CARBONDALE – The national rock band Confederate Railroad has scheduled a new show in southern Illinois after its reservation was canceled at the Du Quoin Fair on the band's name and the use of the Confederate flag on promotional material .
The group will play Marion at the Black Diamond Harley-Davidson on Thursday, September 5, according to co-owner Shad Zimbro.
Already, the excitement is palpable, said Zimbro.
"We had some great acts, from Hank Jr. to Toby Keith, to Kid Rock," Zimbro said. "I think I already had more phone calls about this show than any of those shows."
The Southern had previously reported rumors that a "radius clause" in the group's deal with the Du Quoin Fair would prevent it from playing in southern Illinois for 60 days from the date original of the show, August 27th.
Fortunately, said Zimbro, the state has let the Confederate Railroad evade this clause, thus allowing the show on September 5. He and his team chose the date of September 5 to ensure that the band's show would not compete with the entertainment offerings at the Quoit State Fair.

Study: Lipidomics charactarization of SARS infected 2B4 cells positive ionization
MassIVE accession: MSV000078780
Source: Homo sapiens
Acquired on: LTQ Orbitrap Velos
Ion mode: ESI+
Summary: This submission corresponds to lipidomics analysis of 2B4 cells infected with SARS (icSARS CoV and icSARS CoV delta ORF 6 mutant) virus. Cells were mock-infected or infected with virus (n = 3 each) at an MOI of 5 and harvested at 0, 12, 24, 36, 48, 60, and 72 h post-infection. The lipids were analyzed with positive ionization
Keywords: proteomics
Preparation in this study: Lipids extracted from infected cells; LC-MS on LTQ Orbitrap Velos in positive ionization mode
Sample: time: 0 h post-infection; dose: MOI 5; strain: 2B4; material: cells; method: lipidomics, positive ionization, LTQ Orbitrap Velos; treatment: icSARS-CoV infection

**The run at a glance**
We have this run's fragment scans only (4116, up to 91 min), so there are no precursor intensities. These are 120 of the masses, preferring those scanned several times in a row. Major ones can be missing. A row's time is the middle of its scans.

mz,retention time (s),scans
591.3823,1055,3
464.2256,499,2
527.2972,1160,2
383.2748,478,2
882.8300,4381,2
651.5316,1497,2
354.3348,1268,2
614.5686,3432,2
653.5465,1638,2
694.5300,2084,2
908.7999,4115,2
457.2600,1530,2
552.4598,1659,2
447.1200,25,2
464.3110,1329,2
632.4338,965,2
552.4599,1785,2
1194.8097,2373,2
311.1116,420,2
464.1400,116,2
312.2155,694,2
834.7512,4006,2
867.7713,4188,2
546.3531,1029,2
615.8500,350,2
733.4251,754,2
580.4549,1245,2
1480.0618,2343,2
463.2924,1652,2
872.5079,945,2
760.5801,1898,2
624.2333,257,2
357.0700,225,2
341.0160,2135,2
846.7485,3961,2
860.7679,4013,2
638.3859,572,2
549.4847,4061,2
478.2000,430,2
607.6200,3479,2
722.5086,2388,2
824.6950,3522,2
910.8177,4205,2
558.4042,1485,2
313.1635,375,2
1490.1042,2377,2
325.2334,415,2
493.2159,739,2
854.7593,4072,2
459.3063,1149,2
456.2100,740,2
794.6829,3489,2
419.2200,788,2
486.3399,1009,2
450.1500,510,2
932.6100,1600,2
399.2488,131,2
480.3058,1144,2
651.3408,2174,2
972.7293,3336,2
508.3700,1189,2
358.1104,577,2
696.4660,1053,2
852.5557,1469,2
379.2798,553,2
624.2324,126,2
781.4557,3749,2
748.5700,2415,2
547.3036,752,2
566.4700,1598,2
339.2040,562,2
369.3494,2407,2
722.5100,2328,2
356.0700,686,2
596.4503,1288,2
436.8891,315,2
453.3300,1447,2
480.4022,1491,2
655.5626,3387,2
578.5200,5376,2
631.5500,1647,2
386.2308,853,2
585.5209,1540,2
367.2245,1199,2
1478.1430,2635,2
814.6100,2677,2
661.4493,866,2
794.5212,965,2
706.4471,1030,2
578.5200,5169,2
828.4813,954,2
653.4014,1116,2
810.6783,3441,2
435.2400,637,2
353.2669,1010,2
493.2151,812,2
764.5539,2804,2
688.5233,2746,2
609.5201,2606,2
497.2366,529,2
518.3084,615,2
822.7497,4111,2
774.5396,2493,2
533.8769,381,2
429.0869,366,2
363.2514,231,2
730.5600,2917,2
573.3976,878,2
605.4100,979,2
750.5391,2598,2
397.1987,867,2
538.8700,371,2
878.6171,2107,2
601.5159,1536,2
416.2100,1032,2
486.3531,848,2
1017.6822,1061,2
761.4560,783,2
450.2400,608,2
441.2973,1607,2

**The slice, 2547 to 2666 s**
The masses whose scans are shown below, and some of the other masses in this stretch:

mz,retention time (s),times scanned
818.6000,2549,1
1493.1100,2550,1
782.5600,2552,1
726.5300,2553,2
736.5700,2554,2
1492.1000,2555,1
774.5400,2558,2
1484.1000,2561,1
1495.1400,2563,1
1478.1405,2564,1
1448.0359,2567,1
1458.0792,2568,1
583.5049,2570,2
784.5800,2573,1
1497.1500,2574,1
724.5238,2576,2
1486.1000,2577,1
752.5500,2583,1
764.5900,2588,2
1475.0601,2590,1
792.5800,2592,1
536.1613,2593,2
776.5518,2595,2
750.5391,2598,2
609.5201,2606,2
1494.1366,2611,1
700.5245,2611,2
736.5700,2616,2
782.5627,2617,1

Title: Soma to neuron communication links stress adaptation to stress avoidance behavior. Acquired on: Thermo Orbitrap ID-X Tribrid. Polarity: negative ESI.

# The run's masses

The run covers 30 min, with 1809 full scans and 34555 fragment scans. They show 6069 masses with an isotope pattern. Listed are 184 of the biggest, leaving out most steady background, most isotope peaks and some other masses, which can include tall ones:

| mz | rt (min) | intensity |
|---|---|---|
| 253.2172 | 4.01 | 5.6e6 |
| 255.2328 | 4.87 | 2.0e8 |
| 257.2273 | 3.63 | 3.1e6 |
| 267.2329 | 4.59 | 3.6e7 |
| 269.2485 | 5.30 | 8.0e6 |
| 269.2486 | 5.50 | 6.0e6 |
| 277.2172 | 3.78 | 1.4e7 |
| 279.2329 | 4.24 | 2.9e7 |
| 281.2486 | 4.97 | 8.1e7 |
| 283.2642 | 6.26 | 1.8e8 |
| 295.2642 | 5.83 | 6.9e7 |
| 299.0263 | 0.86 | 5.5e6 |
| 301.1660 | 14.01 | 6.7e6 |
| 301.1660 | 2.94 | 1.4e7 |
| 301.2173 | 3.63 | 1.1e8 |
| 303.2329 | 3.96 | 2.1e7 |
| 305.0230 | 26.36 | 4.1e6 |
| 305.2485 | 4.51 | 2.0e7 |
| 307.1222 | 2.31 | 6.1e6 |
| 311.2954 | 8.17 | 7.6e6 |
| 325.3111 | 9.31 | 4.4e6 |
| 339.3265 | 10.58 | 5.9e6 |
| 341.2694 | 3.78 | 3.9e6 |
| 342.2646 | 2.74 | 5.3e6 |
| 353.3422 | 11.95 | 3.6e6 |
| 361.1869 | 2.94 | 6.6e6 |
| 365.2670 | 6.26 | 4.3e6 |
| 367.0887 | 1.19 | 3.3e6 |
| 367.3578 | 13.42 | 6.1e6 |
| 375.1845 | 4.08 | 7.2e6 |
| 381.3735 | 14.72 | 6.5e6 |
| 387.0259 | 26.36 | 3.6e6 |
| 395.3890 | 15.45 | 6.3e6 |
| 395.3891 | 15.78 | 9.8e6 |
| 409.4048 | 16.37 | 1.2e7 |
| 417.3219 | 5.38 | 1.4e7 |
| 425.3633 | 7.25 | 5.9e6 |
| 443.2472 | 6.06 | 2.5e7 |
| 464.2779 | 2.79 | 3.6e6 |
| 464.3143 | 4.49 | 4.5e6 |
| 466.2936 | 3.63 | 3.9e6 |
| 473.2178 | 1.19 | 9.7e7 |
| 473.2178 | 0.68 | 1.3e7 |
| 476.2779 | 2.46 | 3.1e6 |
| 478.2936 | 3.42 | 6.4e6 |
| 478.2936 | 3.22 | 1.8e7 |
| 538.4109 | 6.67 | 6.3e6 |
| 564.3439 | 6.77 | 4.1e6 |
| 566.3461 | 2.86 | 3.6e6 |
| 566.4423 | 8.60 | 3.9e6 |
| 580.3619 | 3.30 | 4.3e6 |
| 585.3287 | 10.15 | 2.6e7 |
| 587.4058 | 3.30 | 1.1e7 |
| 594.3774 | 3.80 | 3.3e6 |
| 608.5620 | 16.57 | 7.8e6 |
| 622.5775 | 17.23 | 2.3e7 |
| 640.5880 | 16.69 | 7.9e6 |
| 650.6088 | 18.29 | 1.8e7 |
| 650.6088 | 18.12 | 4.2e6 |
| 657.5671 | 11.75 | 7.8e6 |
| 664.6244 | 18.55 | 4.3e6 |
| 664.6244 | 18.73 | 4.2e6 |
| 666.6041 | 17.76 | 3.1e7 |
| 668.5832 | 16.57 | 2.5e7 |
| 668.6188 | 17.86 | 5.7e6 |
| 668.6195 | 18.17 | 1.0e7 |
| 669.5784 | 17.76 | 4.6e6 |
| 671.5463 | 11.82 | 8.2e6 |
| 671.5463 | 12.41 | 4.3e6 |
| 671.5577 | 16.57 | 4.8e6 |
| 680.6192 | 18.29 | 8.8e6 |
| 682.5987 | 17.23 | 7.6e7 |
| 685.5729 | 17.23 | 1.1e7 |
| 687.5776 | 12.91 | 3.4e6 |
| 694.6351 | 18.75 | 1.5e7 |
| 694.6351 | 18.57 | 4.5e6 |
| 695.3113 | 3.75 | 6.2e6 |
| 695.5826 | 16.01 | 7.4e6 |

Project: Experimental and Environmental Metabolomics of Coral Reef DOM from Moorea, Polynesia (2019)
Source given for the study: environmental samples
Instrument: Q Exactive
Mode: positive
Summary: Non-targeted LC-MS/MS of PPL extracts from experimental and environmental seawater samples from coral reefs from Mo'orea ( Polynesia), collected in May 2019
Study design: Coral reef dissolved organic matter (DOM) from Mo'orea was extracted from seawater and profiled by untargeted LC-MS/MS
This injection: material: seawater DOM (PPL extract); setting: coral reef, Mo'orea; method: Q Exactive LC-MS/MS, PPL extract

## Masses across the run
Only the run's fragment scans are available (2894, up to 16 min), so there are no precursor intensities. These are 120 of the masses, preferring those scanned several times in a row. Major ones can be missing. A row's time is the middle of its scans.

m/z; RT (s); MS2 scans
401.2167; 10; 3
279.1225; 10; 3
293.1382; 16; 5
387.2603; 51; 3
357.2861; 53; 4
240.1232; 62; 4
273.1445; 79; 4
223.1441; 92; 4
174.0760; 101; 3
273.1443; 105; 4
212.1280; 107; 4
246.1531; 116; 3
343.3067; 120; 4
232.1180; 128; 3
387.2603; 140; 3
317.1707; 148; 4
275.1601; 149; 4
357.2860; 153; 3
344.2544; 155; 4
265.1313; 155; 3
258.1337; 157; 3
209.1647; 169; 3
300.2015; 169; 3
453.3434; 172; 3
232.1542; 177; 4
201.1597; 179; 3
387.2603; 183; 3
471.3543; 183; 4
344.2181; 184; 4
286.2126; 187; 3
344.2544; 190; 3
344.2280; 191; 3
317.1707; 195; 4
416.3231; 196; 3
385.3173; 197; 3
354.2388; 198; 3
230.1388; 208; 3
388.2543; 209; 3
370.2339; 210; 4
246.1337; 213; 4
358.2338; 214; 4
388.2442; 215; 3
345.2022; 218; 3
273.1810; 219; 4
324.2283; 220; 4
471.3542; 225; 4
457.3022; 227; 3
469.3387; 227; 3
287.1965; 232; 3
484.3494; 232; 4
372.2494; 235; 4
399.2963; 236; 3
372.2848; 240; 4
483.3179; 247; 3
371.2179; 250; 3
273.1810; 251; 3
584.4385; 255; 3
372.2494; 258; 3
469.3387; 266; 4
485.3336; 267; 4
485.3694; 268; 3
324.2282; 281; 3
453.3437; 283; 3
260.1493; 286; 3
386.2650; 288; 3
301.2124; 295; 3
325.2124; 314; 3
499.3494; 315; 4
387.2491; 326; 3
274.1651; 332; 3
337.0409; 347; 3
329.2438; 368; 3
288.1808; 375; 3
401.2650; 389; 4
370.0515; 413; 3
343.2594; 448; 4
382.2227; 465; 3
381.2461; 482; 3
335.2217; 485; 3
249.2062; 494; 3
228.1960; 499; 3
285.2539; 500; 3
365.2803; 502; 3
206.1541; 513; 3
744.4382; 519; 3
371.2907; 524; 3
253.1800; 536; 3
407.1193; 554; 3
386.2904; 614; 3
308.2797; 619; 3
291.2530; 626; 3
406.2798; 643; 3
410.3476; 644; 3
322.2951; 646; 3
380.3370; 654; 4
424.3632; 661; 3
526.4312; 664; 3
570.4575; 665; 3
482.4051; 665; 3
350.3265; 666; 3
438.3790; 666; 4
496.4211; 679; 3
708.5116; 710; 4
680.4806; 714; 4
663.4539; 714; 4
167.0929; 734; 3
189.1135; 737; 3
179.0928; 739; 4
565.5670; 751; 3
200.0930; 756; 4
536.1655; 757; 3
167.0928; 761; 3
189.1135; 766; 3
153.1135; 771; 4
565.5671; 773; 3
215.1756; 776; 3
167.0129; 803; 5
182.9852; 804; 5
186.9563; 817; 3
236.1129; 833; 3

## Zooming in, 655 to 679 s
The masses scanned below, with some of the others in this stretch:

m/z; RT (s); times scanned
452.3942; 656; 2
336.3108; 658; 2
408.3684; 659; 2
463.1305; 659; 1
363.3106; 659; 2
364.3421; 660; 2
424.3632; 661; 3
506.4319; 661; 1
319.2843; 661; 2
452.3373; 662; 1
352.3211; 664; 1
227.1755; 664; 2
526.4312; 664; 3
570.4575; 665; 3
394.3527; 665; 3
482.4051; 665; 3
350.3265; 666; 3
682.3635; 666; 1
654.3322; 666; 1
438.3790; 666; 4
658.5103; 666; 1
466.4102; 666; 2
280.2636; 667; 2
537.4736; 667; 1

"I'm a big supporter of live music in Southern Illinois. I do not want people boycotting the fair, "Zimbro said. "I hope people are going to their shows again."
Calls to boycott the fair intensified as the band's cancellation sparked a state-wide debate over freedom of expression and the modern sense of the Confederate flag.